10 Tips for Making Decisions in the Workplace
Through our years of teaching SURE-Fire Meetings, we’ve discovered how valuable it is for organizations to have a thoughtful approach to making decisions. Here are ten tips.
- Get perspective on how important and urgent a decision it is. Most of us live in a rushed work world. Every decision has got to get made as soon as possible. Really? Step away and check out how important, and how urgent, a decision really is.
- Consider a range of possible decision-making options. Any of the following options are perfectly valid, depending on the nature of the decision and people involved. For example: single-person decides, subgroup decides, vote is used, consensus is sought.
- When seeking consensus, define what you mean up front. For example, you might continue to explore and debate until everyone is fully supportive of the final decision, regardless of the time spent on the process. Or, you might seek consensus for a defined period of time after which another decision-making option gets used.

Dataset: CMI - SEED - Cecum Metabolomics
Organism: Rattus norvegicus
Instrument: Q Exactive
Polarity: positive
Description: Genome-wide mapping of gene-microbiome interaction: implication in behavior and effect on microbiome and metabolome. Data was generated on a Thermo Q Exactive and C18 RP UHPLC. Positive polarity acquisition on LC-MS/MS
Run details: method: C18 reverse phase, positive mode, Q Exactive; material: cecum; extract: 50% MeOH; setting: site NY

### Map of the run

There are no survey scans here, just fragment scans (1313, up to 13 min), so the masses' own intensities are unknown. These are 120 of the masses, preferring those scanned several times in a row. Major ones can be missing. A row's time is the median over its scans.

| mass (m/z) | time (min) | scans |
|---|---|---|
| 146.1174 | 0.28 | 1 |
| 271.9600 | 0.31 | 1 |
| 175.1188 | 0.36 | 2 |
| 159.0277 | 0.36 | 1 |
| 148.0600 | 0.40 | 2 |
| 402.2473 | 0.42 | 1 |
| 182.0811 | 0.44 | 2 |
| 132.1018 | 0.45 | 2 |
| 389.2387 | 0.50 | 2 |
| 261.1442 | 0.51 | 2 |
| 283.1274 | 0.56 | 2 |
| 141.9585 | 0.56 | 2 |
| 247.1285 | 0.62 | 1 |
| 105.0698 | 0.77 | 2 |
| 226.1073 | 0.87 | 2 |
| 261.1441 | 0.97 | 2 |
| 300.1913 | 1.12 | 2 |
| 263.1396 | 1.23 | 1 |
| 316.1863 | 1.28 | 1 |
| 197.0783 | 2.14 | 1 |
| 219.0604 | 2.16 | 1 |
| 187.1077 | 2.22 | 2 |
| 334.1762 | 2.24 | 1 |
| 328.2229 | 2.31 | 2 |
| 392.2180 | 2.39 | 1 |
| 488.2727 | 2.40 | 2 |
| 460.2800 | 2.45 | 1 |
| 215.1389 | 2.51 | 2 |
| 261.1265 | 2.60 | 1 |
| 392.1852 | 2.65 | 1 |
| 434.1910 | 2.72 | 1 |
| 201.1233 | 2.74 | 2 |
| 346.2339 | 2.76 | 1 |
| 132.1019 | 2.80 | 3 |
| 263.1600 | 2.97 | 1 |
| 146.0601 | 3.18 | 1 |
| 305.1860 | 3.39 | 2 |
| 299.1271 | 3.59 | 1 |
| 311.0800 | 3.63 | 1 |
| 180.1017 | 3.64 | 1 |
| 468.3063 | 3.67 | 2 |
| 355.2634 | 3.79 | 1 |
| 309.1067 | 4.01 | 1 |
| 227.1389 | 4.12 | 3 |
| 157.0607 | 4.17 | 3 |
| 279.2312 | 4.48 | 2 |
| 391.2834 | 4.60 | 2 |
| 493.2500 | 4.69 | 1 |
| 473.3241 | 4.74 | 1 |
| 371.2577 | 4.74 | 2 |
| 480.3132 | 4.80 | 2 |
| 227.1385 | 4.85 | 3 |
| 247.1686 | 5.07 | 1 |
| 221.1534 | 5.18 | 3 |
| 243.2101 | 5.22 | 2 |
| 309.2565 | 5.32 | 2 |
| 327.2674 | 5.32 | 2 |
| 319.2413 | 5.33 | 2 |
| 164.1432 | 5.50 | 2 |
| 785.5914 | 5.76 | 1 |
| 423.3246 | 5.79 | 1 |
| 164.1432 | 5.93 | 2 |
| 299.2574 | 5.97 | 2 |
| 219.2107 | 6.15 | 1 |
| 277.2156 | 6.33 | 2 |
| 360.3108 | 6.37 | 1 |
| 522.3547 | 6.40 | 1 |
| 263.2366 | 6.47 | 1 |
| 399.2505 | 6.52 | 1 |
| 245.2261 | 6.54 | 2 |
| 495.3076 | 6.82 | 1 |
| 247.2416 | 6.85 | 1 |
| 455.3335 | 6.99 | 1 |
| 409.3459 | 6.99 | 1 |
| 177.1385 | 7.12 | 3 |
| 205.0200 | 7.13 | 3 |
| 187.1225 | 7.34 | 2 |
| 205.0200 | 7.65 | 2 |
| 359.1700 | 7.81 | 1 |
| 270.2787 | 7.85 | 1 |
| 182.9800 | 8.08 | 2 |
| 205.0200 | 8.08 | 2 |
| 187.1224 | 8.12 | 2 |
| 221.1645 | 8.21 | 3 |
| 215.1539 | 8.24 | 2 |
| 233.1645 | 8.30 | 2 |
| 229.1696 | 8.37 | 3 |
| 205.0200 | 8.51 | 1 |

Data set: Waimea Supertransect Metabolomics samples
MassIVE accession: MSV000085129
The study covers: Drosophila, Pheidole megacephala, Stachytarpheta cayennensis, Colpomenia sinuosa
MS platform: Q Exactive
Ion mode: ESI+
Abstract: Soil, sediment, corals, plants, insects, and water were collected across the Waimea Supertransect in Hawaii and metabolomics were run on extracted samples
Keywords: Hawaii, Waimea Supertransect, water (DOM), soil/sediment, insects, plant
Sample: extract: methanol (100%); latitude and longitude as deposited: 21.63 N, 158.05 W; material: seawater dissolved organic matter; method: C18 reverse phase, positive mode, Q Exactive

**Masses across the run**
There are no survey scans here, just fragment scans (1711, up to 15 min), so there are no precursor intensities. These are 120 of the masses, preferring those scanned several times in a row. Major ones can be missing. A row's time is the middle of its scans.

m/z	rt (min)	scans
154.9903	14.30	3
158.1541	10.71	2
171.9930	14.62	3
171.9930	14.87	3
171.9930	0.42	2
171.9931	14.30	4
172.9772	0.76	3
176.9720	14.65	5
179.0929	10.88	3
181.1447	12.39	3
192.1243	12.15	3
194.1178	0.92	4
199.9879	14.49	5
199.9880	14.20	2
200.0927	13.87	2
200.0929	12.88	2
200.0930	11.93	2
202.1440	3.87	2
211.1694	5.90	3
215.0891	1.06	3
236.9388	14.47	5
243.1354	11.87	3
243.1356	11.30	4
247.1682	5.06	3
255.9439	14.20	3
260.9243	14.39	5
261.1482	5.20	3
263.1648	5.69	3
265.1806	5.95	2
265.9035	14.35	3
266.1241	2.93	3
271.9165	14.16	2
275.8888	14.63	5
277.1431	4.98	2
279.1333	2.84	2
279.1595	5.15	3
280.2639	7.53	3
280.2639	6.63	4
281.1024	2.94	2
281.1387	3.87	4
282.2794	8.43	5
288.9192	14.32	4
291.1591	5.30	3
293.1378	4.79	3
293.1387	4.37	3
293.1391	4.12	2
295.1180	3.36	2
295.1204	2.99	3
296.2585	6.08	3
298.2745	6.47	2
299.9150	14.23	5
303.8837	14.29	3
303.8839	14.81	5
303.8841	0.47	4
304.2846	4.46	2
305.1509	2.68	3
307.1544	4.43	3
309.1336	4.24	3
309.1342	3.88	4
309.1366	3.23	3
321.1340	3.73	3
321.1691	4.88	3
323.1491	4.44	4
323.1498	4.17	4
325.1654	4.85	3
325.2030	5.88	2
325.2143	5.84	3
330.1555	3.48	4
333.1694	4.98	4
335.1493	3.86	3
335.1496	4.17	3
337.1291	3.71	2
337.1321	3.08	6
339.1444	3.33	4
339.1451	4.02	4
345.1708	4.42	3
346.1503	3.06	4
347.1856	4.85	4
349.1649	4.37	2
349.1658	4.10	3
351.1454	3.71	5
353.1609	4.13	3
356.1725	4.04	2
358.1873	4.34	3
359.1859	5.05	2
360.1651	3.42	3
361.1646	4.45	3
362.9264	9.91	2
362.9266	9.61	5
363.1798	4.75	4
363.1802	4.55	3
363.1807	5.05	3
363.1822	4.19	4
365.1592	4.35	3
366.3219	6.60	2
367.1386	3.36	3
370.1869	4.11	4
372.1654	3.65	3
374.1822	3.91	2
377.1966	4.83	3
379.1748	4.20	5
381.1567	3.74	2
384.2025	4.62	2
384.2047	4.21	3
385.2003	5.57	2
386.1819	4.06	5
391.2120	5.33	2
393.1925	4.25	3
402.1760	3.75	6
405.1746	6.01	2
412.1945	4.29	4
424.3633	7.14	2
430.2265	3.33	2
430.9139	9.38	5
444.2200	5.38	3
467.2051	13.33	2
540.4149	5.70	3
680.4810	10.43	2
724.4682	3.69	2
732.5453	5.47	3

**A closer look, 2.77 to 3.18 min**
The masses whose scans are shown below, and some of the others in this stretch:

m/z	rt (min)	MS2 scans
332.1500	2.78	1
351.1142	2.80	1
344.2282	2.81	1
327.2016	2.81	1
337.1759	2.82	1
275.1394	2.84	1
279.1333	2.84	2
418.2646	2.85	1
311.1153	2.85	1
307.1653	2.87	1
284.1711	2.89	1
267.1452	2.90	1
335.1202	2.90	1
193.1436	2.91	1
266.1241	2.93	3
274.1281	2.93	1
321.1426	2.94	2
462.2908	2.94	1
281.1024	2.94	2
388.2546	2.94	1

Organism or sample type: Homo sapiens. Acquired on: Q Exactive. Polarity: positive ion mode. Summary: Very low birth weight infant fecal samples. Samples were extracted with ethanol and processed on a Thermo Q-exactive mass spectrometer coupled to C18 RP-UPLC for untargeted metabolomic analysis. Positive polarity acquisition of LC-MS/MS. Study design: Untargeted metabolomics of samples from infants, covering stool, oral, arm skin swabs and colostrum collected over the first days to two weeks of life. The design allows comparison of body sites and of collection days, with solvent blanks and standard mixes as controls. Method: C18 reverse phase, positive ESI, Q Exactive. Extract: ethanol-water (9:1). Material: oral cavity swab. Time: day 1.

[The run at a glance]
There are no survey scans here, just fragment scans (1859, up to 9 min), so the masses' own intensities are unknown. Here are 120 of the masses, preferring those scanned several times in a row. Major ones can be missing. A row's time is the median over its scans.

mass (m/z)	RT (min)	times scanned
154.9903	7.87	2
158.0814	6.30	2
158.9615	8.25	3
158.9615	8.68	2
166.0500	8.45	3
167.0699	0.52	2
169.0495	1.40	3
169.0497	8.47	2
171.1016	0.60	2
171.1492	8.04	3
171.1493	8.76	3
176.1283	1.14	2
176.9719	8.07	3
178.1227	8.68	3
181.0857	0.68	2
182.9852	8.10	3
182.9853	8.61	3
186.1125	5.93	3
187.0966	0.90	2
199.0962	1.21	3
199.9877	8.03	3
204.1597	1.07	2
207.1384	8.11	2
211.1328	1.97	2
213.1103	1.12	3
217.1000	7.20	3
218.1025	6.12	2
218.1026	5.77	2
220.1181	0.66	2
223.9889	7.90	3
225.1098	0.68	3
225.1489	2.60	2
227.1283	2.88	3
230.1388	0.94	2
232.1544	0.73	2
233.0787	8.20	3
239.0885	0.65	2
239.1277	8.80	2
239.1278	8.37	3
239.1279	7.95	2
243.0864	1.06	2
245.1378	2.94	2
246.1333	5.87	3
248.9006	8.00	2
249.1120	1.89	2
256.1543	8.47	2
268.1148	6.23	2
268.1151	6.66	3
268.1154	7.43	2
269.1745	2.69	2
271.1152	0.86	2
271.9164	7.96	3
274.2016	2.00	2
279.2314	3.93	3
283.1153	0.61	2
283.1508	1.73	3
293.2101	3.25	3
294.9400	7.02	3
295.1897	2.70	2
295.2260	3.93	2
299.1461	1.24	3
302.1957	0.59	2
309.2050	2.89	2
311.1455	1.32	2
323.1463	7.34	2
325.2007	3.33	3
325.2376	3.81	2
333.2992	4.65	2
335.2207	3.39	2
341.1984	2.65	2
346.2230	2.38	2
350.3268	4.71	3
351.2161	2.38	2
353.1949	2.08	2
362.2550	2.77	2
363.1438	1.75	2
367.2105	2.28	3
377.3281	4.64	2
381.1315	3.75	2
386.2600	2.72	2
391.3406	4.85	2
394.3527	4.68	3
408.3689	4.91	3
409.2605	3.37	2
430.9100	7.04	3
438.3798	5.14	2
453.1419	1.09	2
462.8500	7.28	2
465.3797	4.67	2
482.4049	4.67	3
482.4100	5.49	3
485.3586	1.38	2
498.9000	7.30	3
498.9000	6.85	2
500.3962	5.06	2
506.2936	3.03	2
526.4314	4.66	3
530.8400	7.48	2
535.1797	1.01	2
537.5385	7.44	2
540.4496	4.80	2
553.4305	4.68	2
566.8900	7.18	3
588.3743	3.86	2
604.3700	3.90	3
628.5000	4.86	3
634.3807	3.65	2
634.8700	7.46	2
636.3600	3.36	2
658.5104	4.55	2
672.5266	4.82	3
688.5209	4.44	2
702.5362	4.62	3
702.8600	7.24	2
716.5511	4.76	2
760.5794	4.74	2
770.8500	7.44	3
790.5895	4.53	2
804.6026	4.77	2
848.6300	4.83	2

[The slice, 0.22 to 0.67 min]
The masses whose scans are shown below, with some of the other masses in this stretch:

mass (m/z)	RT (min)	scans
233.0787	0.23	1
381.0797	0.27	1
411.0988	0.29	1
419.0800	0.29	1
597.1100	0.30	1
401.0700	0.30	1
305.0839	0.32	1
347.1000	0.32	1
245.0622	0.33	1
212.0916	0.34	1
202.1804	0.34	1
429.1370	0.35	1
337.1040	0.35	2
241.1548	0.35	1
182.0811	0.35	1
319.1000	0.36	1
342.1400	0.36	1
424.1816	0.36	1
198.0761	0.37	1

- Get clear on the current situation that calls for a decision. For example, if you’re going to decide on a new client survey form, make sure everyone involved is clear about the current form, how its been used, the challenges with it, etc.
- Include the right people in the process. It’s a problem when the only people charged with making a decision are doing so for political reason, or by default. Think through who would be the best people to involve in the decision.
- Explain whether people have consultative or decisive voice. When you get people involved, let them know if you want them to be part of the final decision (decisive voice), or if you are inviting their consultative voice (i.e. their opinion, their suggestions, their perspective).
- Make all the data available and know that’s never all of it. Get all the data at hand to help inform a decision. If you’re stuck, you need more. And, remember data includes people’s fears, wishes, sense of security etc. It is all data and all plays into a decision.
- Estimate when a decision will be made and let people know that in advance. If a decision gets delayed for whatever reason, give people an update. When the decision is made, make sure everyone knows.
- Expect and embrace struggle. Sam Kaner offers a great model for participatory decision-making, recognizing the inevitable “groan zone” of the process. We prefer to call it the “growth” zone but, either way, it ain’t easy but it is valuable.
- Check out some great resources on the topic including the Heath brothers’ book Decisive: How to Make Better Choices in Life and Work, 2013.
What tips do you have for good decision-making? Share your thoughts in the comments section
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